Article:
Individuals writing about what they learned from former teachers is common. It is uncommon, however, for teachers to write about what they learned from former students. I do not mean those many instances when tech-savvy students helped teachers solve hardware and software problems. I mean the kinds of learning that doesn’t come from only books but from the questions students ask and the thoughts they express in and out of class.
I learned from Carol Schneider, a 16 year-old junior in my U.S. history class at Glenville High School in Cleveland. The year was 1958. I was a 23 year old teacher beginning my third year of teaching at Glenville. I relished teaching six classes of U.S. history a day in this largely black high school. By the end of the day, I was bone-tired (yeah, I shudder to think what teaching four straight classes, a break for lunch, then two more in the afternoon would do to my body and mind now). I went to Western Reserve University (soon to become Case Western Reserve) two evenings a week to get my Masters degree in history and had begun to prepare classroom lessons in what was then called Negro history. I created readings to supplement the history textbook that said little about slavery, Reconstruction, and Jim Crowism. Of my six classes, three responded very well to the readings–does anyone remember the purple-stained hands that came from using the school’s “spirit master” or ditto machine? The other three classes, well, they were much less enthused. Carol was in one of those responsive classes.
Carol who came from a working class family steeped in left-wing political ideology was keen about history and had read widely. Within a few weeks, Carol and a cadre of friends were the stars of that class. They would come in during my 35-minute lunch period and after school to continue talking about ideas raised in class and school issues. For a novice teacher, this was heady stuff.
One afternoon, Carol brought in a book that John Wexley had written (1955) about the Julius and Ethel Rosenberg case. She asked me to read it and wanted to know what I thought of it. The Rosenbergs had been indicted and convicted of treason in 1951 for passing atom bomb secrets to the Soviet Union during World War II. They were executed in 1953.
I had known of the case through newspapers and magazines. The Wexley book clearly argued that the Rosenbergs had been innocent of the charges; they were not spies and were wrongly convicted and executed. I read the book within a week and was stunned by the amount of evidence that Wexley had compiled from the court record and independent sources. Moreover, he had arrayed the evidence into a persuasive argument that the Rosenbergs had been framed. I totally accepted Wexley’s portrayal of the case, remembering the outrage I felt at the miscarriage of justice. I also recall some discussions Carol and I had during lunch and after school about the case itself and the material that Wexley had compiled. Whenever I would raise concerns about Wexley’s sources or portions of his argument–some parts sounded too pat for me–Carol would rebut my points and counter the concerns. She would then ask me questions about Wexley’s statements that she doubted. We had an intellectual give-and-take that, up to that time, I had never experienced with a student. I remember speaking to my wife and friends about the Rosenberg case and the Wexley book. For the first time as a teacher, discussions, even debates with a student rippled through my life.*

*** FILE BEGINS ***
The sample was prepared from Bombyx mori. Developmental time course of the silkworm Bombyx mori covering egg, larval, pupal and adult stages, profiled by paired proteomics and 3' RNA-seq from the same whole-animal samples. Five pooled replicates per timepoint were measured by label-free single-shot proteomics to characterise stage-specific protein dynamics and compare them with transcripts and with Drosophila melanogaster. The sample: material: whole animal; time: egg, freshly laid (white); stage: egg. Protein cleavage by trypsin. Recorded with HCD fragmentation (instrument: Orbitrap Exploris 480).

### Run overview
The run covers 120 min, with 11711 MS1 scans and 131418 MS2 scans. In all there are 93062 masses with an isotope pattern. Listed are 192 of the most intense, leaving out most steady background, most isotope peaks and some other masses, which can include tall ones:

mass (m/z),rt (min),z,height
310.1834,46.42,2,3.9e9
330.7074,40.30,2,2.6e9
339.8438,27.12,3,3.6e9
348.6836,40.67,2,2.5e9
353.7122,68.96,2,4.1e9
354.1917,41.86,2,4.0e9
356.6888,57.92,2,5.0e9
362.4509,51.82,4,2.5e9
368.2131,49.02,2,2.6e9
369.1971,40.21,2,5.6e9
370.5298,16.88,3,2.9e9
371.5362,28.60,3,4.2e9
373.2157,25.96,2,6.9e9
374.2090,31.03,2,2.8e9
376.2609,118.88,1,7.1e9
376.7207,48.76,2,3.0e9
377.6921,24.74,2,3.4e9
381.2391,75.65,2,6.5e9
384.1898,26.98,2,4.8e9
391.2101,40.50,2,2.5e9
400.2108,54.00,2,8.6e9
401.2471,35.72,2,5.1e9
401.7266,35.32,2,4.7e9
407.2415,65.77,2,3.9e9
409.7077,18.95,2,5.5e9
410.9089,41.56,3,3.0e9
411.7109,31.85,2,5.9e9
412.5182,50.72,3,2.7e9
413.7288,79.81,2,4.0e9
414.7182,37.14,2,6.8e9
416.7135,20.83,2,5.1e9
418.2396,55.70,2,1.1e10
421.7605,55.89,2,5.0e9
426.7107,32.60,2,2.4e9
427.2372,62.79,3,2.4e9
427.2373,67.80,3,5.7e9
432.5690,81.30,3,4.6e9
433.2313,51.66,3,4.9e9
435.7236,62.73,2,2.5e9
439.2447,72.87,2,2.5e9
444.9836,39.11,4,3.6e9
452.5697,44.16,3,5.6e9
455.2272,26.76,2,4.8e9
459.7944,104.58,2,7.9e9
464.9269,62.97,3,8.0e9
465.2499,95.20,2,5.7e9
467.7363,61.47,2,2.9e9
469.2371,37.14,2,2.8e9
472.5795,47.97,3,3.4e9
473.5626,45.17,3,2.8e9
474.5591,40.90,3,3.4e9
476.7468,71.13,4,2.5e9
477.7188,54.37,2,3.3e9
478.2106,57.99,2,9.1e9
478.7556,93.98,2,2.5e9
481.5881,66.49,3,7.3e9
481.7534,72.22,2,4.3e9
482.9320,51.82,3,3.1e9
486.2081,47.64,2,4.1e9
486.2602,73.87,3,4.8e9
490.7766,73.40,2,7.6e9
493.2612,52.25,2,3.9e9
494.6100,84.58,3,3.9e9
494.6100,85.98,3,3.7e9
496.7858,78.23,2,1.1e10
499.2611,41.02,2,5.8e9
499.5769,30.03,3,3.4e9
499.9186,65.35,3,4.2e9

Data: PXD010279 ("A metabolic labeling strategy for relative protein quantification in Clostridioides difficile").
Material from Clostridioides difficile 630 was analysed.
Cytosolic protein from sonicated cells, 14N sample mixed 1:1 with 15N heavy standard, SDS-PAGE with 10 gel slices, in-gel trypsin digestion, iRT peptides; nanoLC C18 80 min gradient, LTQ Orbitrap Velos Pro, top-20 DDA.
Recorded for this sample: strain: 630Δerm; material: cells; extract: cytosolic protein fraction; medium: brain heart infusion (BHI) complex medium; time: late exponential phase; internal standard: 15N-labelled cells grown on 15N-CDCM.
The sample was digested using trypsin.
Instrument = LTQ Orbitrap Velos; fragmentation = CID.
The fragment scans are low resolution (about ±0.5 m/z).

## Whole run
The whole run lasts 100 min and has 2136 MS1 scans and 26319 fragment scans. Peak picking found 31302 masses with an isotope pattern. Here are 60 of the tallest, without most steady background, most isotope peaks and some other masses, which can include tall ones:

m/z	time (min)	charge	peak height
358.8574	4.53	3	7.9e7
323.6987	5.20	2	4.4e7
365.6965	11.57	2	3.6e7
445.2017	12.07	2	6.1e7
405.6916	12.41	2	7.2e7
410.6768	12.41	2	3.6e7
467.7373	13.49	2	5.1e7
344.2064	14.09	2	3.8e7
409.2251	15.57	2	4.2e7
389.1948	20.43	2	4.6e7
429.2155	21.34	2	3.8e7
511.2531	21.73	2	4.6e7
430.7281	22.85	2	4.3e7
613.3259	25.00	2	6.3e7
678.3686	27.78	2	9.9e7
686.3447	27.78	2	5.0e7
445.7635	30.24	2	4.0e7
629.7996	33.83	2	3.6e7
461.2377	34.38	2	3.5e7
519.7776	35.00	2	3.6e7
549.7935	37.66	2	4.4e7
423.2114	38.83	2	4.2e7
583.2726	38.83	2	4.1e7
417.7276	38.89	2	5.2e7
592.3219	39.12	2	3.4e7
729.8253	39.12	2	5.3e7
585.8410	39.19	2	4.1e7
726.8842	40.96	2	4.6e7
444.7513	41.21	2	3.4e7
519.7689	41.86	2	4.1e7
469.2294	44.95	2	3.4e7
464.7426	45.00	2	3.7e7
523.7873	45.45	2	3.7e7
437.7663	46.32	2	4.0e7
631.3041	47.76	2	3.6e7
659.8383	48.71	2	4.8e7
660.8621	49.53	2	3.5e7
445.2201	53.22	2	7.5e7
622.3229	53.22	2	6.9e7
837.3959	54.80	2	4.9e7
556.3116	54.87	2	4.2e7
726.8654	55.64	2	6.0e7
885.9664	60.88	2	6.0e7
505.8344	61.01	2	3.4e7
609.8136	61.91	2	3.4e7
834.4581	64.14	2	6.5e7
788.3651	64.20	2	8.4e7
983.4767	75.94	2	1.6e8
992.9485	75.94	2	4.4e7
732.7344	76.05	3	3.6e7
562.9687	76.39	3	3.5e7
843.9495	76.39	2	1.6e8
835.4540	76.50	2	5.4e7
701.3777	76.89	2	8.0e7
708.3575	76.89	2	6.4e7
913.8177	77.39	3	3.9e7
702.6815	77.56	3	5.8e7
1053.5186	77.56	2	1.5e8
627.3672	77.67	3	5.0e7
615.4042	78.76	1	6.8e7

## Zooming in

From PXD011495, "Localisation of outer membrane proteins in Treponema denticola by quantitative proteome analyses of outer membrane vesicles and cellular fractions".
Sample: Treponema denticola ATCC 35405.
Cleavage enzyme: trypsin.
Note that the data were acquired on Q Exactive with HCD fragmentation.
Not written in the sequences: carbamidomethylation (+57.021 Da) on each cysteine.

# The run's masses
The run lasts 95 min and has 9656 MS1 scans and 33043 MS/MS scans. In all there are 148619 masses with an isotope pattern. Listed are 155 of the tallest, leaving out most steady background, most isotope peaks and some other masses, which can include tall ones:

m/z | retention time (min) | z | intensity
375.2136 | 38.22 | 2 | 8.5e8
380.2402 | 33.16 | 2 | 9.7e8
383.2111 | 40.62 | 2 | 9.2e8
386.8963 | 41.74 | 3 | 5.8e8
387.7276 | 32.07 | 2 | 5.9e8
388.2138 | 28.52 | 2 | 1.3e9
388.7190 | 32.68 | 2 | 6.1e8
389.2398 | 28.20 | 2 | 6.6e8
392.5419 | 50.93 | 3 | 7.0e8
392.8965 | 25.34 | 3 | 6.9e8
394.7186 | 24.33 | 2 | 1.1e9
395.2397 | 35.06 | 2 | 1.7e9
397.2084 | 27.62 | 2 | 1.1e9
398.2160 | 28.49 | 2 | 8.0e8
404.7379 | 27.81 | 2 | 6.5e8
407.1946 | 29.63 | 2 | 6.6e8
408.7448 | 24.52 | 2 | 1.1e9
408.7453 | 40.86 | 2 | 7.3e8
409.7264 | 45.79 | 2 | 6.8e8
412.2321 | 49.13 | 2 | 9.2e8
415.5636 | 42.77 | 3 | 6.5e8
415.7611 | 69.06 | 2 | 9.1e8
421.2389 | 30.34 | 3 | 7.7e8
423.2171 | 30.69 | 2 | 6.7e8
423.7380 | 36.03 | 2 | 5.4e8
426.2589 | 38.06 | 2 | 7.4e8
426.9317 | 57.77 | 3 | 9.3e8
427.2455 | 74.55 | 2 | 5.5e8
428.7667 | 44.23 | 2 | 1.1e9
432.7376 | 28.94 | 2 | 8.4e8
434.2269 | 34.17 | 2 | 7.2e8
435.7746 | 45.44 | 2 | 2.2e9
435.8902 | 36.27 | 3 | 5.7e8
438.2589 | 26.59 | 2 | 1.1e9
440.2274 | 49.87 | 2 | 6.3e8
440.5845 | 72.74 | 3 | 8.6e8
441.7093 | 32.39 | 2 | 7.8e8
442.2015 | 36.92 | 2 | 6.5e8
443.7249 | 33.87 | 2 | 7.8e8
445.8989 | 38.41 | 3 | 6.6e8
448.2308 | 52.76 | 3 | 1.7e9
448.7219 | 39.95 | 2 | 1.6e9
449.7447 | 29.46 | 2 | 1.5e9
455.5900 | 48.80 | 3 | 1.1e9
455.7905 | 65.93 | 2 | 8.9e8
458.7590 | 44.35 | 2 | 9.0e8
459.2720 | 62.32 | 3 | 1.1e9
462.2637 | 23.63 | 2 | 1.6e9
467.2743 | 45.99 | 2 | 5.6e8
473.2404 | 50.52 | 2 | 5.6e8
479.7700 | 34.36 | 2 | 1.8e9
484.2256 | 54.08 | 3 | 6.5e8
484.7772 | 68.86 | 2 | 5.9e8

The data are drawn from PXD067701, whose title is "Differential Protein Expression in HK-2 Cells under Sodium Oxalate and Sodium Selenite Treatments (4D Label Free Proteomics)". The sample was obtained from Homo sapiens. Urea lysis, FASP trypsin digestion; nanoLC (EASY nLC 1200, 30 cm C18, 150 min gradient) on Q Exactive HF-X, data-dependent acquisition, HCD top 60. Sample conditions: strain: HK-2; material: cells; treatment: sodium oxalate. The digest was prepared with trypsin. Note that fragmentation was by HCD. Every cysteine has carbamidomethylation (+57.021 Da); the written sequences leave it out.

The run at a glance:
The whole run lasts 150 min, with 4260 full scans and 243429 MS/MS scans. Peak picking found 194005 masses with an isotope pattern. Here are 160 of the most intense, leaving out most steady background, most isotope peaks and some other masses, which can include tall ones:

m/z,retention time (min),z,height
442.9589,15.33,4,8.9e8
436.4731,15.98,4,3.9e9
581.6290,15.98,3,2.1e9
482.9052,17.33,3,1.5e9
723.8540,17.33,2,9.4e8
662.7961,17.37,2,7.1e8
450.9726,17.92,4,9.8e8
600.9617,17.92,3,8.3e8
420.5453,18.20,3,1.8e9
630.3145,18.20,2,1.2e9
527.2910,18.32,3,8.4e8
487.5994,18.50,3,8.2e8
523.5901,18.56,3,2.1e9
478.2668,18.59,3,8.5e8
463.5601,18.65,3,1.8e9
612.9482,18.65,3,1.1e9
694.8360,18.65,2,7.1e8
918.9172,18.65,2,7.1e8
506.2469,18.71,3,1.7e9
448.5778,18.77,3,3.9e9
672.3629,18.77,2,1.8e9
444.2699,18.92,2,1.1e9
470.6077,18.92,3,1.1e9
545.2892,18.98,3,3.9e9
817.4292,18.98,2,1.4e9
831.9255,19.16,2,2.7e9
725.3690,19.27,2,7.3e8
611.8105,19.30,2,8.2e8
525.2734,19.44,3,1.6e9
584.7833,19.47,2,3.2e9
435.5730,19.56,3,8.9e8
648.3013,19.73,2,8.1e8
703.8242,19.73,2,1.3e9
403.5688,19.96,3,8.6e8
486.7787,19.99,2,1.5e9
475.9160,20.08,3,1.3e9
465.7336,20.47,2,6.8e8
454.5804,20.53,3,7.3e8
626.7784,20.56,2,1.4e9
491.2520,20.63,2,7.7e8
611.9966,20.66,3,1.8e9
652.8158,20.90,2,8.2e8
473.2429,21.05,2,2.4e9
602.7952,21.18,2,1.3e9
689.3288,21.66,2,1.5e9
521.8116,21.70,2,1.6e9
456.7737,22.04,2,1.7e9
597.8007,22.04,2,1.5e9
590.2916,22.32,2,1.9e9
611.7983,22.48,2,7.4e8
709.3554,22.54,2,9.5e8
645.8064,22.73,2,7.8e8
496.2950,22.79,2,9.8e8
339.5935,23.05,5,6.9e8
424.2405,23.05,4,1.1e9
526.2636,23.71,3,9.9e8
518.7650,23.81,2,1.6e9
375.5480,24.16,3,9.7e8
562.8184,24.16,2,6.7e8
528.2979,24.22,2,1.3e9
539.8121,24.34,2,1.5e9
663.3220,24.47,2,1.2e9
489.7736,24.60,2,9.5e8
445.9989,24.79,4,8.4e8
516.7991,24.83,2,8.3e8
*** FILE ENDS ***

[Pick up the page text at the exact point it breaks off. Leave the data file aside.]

There is another encounter I had with Carol after she graduated from Glenville. I and my family had moved to Washington, D.C. I taught in a program training returned Peace Corps volunteers to teach in urban schools. After directing the program for two years, I returned to classroom teaching at Roosevelt High School. By that time, Carol, in her early 30s, had become a social studies teacher, gotten married, and moved with her husband and family to D.C where he worked for the U.S. Department of Justice. She was assigned to Roosevelt also. In 1971, Carol and I team-taught a U.S. history class–at least that is what my memory bank registers. I remember the semester we worked together as intellectually exciting. Our paths parted after 1971 when I went to graduate school and she and her family eventually moved to Madison, Wisconsin. We would exchange annual holiday cards. In the 1990s, when my daughter went to the University of Wisconsin I re-established contact with Carol. By that time she was a member of the Madison school board–a post she served in for 18 years, retiring in 2008.
What did I learn from Carol? I admired Carol’s intellectual and political engagement, her feistiness as a high school junior who questioned mainstream beliefs. We had rousing discussions about ideas in a book that, at the time, went against the grain. What I came to see in retrospect was that I, at age 23, was ready to challenge conventional wisdom. She helped me do so.
*In 2008, a convicted Soviet spy who had served 17 years in prison admitted that Julius Rosenberg had been a courier for the USSR but that Ethel was not involved. By then, a consensus among historians, using decoded cables from the Soviets, emerged that Rosenberg had been a Soviet spy.